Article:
As it happened there were two empty seats on the “8:00 pm” BoltBus departure, after all the ticketed passengers had borded. These empty seats are sold on a whoever makes the loudest noise first to the driver first, who overseas the cash sale transaction. They are cash only. I happened to have enough cash on hand and managed to grab one of those empty seats.

I can definitely picture this becoming a bidding war with the driver winding up with some decent cash bonuses.

Even at the 8:45 pm departure (BoltBus isn’t immune from traffic delays either and the bus had to go through the same mess that Bellair just had), traffic was still a horrific mess from downtown Seattle through a middle of nowhere point somewhat south of Tumwater. The bus finally arrived in downtown Portland around 11:45 pm, with the driver saying “We managed to do it in three hours, which is slower than usual but it is still faster than you can do it on Greyhound or Amtrak.”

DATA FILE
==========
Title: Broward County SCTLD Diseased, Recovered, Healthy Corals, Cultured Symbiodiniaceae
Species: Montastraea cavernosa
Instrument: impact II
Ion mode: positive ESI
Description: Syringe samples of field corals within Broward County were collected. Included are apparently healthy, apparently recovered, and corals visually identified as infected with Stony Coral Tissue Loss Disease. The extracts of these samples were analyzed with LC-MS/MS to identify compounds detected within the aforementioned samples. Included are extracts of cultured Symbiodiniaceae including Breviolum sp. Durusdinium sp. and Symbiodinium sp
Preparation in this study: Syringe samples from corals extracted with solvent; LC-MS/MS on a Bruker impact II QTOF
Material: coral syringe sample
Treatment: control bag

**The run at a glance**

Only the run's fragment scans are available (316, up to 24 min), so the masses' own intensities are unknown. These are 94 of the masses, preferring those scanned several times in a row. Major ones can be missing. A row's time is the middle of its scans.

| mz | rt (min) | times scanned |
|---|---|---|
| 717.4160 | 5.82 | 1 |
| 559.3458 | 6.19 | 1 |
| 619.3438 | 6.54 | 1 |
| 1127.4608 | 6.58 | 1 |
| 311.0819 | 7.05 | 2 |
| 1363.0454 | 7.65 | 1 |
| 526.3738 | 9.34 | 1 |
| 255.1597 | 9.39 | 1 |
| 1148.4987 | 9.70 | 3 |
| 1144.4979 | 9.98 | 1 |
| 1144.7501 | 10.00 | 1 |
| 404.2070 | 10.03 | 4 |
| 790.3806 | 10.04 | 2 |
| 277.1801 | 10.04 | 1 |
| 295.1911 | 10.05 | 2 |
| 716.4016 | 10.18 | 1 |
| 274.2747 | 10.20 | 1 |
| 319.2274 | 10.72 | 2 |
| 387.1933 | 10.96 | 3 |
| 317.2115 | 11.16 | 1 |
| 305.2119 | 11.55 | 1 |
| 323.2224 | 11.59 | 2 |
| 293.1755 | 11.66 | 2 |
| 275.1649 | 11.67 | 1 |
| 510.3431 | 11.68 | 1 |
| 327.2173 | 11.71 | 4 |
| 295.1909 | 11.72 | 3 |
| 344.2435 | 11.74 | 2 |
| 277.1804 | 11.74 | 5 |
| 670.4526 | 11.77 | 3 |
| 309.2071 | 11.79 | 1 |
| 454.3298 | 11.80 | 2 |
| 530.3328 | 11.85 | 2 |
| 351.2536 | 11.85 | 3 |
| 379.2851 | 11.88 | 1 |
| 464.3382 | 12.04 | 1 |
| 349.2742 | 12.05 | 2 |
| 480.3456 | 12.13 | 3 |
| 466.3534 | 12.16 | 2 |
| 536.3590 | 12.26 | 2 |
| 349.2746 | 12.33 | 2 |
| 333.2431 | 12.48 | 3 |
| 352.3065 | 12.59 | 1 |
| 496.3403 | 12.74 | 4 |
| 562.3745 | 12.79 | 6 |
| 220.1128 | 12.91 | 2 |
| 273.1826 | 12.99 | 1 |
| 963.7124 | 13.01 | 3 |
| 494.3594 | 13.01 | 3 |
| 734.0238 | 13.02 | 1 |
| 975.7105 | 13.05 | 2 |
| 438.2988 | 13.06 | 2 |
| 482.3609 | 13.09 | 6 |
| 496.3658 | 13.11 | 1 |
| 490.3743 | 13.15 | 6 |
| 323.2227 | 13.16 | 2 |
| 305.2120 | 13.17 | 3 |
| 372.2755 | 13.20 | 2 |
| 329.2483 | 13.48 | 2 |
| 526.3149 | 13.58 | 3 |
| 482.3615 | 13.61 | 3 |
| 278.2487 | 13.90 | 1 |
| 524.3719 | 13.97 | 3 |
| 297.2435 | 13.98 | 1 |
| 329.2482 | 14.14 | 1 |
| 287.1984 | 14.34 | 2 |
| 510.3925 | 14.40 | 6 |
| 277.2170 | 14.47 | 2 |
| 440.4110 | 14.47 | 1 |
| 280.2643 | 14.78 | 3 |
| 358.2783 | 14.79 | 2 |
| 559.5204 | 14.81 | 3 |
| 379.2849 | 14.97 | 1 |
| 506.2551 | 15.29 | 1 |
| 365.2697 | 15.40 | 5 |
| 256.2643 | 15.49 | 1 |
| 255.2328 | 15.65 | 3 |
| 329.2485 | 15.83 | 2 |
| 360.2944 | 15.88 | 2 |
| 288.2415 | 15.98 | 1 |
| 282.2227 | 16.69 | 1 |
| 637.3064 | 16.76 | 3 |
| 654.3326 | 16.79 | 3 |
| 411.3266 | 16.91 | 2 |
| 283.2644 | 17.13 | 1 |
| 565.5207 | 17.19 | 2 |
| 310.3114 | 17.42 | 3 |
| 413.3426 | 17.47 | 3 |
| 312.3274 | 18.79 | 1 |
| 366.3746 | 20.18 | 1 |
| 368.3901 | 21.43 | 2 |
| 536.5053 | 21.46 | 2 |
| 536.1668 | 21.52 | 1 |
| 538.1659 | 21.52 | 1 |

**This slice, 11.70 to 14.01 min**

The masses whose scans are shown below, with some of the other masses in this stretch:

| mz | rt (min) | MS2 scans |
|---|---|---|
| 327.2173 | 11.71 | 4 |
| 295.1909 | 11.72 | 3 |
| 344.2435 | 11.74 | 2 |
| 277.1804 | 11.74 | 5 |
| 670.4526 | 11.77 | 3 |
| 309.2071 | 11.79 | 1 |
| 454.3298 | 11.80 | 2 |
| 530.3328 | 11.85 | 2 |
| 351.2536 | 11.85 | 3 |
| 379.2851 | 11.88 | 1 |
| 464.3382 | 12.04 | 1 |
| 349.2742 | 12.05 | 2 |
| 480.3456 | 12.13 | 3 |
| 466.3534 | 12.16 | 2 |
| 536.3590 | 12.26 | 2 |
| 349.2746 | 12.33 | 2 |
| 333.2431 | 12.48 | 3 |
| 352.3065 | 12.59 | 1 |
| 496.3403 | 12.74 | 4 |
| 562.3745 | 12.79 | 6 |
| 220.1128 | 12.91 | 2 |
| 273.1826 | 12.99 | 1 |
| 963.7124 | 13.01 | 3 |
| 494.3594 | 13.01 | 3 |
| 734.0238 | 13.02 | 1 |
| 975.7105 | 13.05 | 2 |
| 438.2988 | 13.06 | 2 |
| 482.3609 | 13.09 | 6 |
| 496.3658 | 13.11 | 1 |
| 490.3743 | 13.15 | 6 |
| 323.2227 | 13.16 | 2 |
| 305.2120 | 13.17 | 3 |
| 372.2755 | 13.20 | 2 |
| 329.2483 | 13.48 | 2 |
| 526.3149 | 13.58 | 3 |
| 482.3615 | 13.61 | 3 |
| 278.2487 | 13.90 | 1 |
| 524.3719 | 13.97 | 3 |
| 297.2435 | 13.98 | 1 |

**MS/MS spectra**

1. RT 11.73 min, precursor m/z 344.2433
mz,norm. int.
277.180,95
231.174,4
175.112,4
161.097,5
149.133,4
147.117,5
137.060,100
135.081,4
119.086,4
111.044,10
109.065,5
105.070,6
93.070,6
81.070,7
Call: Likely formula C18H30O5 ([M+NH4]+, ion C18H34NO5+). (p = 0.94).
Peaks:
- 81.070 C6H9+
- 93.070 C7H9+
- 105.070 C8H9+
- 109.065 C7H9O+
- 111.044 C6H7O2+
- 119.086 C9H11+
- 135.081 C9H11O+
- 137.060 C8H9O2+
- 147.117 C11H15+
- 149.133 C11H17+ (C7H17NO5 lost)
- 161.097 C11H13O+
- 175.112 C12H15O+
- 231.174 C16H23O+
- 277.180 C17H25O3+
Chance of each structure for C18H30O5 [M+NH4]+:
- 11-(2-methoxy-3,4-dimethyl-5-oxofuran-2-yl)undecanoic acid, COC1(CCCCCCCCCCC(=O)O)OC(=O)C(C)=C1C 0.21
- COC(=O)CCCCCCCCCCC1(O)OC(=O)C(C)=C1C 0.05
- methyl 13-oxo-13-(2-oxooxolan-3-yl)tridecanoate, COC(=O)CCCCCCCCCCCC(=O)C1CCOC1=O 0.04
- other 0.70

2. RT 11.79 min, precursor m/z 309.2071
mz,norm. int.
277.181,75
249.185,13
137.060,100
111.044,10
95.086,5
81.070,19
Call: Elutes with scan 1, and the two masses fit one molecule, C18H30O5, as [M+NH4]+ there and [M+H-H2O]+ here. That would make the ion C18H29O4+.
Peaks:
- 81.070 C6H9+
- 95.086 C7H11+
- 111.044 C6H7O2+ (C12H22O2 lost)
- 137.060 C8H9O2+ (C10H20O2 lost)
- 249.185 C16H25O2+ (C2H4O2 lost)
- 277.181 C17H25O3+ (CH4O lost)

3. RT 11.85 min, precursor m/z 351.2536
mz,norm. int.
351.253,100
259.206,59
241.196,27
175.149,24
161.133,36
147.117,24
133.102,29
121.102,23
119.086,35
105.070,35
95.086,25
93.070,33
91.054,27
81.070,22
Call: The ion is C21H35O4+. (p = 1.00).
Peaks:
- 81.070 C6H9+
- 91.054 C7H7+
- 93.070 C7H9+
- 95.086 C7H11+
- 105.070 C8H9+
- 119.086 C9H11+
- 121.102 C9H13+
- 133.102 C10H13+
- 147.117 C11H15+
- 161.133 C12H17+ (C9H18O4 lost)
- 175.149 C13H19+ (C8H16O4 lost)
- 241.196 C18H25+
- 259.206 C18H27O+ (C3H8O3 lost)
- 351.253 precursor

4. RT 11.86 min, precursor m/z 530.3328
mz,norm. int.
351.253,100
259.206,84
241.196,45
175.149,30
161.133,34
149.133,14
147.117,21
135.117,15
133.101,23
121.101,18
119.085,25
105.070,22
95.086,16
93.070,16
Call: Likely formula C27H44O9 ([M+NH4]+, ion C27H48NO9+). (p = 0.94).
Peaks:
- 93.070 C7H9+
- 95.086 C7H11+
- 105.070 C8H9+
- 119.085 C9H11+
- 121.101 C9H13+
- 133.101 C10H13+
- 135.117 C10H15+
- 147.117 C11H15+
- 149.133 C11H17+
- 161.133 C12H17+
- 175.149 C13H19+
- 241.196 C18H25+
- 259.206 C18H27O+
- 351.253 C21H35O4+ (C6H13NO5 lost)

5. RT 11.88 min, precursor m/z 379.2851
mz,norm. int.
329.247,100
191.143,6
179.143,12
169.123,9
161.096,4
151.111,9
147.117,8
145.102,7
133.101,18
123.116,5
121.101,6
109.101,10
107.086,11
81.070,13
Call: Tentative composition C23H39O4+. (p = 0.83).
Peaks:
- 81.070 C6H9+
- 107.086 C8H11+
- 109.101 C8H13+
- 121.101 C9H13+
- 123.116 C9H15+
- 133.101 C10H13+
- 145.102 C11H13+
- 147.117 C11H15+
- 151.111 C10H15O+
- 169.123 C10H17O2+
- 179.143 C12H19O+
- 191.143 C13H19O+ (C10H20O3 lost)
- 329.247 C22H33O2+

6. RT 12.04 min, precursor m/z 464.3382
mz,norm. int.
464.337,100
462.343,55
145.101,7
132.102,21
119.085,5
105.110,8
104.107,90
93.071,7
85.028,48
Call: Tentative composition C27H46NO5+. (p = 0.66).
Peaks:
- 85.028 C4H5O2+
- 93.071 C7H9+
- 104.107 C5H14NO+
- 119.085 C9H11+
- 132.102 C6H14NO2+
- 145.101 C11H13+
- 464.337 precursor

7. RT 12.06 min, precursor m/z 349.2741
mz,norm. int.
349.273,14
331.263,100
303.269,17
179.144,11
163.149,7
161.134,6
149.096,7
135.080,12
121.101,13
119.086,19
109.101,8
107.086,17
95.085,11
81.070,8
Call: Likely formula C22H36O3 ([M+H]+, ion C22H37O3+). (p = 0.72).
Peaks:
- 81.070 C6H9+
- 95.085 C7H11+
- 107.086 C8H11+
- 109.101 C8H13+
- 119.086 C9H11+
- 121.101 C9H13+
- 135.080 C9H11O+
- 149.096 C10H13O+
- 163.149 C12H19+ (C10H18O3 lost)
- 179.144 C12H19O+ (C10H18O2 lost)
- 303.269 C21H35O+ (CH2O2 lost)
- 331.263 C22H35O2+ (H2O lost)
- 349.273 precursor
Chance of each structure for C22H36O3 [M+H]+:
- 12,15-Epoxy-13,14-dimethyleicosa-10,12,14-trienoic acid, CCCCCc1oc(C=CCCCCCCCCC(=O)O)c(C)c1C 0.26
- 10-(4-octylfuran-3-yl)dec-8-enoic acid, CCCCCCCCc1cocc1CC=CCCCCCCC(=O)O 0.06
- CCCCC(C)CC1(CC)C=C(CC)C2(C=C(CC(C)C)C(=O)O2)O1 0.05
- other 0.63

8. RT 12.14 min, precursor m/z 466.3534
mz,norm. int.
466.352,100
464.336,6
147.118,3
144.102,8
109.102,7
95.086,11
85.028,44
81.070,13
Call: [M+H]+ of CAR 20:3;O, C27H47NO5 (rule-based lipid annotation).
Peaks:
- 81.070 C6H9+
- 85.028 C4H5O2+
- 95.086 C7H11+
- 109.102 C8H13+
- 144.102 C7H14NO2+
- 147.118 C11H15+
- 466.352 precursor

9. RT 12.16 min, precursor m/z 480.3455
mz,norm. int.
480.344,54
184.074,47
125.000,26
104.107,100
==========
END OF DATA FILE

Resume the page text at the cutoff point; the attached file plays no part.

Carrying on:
It had taken essentially 11 hours from Anacortes to Portland.

Doing This Trip Today:

The timetables I used at Bellair are virtually unchanged from 2013. As BoltBus now has regular priced seats as high as $27 listed on their web site, I would imagine that the walk-up cash ticket price is higher than what I wound up paying.

In apparent acknowledgement of the traffic situation, BoltBus has increased its scheduled time between Seattle and Portland. Even the last evening trip is scheduled for 3 hours 15 minutes. As with the previous timetable, I’m sure they usually do it faster than this.